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Volume 6 No. 262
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ManU Is World's Richest Club, Deloitte Study Reveals; EPL Boasts 14 Of Highest-Earning 30

The Premier League makes "so much more money from its multibillion-pound sales of television rights, tickets and commercial income that 14 of its clubs are in the highest-earning 30 in the world," according to David Conn of the London GUARDIAN. According to European football clubs' '16-17 financial information, collated by consultancy firm Deloitte, ManU "made the most money of any club on the planet last year," £581M in total. Man City, Arsenal, Chelsea and Liverpool were "among the 10 richest clubs in Europe, and therefore the world," along with Real Madrid, Barcelona, Bayern Munich, Juventus and Qatari-backed Paris St. Germain. The Premier League clubs' "dominance" reflects their earnings from the first year of the record £8.4B ($11.75B) TV deals for '16-19, which are "vastly greater than those of competing European leagues" (GUARDIAN, 1/23). In London, Luke Edwards reported ManU held on to the top spot by just £1.7M ($2.4M) over Real Madrid. It is the 10th time ManU has been the world's richest club, "although the winning margin has never been smaller." It was the club's success in the Europa League final that "made the difference," as it received €44.5M from UEFA for winning that tournament. Dan Jones, a partner in the Sports Business Group at Deloitte, said, "United's ability to retain first position is all the more impressive against the backdrop of the weakened pound against the Euro." While all Premier League clubs "benefited from the improved broadcast deals," it was Southampton and Leicester City's performance in European competitions which saw them "gain their highest ever respective positions" (TELEGRAPH, 1/23).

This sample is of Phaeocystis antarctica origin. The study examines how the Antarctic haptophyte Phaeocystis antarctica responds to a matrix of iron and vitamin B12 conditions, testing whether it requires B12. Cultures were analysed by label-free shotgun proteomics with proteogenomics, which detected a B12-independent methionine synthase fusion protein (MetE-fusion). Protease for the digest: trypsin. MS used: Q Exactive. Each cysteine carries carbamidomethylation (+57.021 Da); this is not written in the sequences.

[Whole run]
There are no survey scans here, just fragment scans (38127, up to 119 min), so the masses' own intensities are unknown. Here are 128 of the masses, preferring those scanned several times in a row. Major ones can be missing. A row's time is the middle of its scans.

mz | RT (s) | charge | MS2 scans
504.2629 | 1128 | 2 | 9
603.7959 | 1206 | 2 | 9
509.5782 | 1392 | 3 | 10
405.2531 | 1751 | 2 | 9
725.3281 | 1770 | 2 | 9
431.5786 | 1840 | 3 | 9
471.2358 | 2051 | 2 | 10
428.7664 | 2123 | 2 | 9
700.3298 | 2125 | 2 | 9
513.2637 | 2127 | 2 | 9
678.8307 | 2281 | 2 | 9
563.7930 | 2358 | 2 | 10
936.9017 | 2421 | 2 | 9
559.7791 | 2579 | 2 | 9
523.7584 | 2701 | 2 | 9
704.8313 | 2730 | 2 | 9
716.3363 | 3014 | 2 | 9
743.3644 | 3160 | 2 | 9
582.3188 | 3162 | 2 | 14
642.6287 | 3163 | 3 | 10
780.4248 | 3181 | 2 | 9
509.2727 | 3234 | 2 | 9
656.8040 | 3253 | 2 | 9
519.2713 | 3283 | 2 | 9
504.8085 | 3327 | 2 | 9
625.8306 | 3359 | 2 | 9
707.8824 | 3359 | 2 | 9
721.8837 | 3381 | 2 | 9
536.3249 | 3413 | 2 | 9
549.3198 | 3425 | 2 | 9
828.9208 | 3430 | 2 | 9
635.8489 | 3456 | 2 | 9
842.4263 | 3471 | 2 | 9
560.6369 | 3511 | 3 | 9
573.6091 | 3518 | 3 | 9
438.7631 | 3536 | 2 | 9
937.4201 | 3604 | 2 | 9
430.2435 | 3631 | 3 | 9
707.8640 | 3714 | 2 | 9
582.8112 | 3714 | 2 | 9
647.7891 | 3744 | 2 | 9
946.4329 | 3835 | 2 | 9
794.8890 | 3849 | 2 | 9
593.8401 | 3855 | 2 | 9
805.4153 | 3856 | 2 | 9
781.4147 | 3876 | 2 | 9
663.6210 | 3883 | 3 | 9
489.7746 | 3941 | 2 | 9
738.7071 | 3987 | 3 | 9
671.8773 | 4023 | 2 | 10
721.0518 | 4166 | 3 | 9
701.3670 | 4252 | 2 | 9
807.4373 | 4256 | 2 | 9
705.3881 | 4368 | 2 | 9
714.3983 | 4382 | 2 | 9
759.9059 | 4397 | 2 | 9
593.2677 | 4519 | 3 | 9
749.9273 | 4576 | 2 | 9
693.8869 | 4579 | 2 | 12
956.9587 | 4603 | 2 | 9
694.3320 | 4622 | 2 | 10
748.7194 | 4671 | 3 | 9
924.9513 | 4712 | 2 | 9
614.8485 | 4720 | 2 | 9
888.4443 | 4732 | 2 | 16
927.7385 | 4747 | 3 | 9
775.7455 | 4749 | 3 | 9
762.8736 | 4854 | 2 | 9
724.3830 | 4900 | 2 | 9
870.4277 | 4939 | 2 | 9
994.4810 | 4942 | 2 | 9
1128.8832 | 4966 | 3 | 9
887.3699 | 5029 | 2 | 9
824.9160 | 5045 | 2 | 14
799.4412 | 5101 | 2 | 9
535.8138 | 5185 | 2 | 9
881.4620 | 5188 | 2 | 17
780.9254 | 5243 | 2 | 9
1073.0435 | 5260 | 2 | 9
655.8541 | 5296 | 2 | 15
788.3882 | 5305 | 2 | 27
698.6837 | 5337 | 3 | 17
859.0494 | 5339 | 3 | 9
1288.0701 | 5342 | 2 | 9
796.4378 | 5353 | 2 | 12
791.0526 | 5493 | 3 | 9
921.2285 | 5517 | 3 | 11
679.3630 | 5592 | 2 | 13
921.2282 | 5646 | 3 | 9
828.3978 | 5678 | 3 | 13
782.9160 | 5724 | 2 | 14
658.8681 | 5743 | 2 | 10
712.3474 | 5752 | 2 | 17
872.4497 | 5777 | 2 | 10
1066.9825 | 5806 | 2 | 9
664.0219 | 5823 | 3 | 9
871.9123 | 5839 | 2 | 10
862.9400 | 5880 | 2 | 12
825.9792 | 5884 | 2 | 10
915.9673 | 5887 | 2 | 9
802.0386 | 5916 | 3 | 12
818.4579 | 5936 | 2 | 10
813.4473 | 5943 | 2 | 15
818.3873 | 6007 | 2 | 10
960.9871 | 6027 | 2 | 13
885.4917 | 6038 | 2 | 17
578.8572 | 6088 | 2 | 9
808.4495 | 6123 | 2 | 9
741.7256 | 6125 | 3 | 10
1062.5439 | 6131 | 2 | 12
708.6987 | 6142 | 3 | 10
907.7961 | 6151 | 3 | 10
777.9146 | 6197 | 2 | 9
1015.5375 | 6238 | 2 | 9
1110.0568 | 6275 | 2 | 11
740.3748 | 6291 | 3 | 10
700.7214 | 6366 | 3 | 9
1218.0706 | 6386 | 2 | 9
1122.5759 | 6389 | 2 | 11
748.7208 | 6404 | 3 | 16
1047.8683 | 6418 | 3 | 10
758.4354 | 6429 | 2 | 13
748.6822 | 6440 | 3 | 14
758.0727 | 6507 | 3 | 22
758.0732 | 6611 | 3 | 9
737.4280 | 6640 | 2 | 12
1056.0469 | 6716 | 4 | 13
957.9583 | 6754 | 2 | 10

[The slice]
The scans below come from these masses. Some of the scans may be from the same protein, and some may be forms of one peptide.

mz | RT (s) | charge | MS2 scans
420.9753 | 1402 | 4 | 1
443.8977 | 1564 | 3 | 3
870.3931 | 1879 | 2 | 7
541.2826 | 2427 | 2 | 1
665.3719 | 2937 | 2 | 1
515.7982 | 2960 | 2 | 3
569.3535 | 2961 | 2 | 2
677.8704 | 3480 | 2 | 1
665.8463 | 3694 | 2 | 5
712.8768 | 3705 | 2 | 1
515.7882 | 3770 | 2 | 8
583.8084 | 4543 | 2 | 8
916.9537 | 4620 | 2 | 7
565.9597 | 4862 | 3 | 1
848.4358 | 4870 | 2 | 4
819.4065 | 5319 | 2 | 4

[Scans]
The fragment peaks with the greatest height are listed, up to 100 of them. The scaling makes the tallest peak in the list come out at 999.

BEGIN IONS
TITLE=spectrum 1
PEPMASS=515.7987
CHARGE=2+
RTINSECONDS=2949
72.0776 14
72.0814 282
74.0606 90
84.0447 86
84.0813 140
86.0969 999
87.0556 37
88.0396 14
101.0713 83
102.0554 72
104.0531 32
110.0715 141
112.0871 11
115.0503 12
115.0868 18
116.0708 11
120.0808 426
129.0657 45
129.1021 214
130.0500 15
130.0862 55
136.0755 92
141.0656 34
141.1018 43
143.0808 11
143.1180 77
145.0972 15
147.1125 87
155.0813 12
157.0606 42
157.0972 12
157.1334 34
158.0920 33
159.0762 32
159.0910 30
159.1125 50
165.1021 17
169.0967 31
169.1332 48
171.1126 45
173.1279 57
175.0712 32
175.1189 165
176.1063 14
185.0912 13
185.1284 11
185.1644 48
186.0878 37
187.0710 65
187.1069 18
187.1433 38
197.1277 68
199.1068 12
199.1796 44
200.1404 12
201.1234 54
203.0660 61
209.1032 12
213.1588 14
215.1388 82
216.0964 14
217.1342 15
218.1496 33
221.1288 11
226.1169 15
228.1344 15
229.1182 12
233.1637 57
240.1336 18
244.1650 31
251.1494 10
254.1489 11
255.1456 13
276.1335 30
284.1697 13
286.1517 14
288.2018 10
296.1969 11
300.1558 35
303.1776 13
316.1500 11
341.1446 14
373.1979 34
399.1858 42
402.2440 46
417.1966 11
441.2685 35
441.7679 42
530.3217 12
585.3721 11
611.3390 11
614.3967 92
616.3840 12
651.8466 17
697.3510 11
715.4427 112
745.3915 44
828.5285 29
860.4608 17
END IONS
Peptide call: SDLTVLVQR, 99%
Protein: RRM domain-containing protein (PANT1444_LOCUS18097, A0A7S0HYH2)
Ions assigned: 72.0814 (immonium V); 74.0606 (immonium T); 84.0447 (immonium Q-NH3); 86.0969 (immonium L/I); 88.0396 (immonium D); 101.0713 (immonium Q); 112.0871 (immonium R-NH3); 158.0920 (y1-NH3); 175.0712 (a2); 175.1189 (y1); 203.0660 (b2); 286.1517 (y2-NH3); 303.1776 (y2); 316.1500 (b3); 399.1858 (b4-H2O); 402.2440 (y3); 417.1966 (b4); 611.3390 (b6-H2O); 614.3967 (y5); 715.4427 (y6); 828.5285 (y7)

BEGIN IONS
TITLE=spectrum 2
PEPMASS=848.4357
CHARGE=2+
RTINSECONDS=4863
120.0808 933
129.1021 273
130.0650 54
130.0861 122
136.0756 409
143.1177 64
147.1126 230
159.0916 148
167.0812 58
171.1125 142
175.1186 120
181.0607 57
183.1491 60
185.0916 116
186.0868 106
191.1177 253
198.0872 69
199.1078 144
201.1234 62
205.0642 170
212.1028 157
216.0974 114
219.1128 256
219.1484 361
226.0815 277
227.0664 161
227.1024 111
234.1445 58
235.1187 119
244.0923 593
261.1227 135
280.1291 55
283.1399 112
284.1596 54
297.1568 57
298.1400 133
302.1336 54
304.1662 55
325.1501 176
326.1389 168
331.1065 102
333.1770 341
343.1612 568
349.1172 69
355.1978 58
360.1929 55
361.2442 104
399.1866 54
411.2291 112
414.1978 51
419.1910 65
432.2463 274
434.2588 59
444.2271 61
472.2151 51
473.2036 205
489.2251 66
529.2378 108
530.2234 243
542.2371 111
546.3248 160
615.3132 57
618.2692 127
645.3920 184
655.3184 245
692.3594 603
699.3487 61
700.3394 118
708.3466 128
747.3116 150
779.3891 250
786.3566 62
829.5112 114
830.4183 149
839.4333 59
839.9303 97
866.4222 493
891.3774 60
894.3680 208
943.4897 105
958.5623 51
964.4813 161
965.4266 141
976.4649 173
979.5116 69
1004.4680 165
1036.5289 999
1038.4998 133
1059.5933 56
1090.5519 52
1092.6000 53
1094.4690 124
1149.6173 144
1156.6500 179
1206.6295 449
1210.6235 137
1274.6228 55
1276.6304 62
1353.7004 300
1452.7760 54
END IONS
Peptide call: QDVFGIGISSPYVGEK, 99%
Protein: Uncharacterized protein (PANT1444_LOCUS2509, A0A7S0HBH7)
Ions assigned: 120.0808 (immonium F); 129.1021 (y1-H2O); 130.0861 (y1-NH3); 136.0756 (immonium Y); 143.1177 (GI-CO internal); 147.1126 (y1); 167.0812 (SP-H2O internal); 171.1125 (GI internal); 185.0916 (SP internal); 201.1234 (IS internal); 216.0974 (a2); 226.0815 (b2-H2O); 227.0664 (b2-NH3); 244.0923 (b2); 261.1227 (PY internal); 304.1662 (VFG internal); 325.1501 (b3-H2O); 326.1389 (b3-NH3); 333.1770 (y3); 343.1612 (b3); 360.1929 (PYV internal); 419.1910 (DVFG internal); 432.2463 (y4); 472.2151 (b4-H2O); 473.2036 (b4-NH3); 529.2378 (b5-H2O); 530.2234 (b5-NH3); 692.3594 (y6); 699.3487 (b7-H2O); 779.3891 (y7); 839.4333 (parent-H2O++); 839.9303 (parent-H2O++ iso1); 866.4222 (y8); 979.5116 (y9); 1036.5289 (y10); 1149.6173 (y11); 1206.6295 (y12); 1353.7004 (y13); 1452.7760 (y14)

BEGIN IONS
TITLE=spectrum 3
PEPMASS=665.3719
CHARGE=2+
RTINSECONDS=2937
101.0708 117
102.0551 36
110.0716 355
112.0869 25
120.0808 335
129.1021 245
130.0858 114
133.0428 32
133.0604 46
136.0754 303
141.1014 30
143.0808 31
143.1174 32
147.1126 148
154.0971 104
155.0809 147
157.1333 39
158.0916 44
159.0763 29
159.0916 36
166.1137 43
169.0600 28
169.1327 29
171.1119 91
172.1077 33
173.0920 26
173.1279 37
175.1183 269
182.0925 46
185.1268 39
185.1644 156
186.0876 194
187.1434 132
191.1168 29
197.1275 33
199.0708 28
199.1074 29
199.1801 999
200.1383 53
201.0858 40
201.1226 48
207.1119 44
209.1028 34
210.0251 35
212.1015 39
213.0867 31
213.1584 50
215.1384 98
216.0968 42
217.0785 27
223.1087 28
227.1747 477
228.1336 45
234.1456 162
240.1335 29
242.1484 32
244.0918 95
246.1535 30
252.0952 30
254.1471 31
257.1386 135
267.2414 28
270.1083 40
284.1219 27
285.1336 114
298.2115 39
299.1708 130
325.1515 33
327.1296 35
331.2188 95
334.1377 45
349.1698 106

GLOBAL AUDIENCES: Also in London, Murad Ahmed reported Europe's top football clubs are "now reliant on global audiences as their primary source of income." The Deloitte analysis shows that "elite clubs are less reliant on income from fans attending home games than smaller rivals." The majority of Europe's 20 richest clubs earn "no more than a fifth of their income" from "matchday" revenues. While broadcasting income is a "crucial source of revenue for all top clubs," the very richest sides can also "tap into global fanbases and achieve large sums" through int'l commercial deals. ManU has gained "large increases in commercial revenue in recent years," despite the club not having won the Premier League title since '13 (FINANCIAL TIMES, 1/22).

CLIMBING THE RANKS: REUTERS' Matt Westby reported big movers included EPL sides Leicester City, which climbed from 20th last year to 14th, and Southampton, which entered the top 20 for the first time in 18th position. Both were "boosted by playing in European competitions last season." Elsewhere, Inter Milan climbed four places to 15th "thanks largely to commercial growth" following its takeover by Chinese company Suning Holdings Group (REUTERS, 1/22). In London, Matt Slater reported unlike some studies of football's finances, Deloitte excludes revenues from player-trading but its numbers confirm several recent reports by other organizations, "most notably" last week's report on European club football by UEFA (INDEPENDENT, 1/23). The BBC's Bill Wilson reported other findings include:

  • AC Milan fell out of the top 20 for the first time and AS Roma for "only the third time."
  • AFC Bournemouth is the "only debutant amongst clubs ranked 21 to 30."
  • China and the U.S. "may see a member club enter the list" in the future (BBC, 1/23).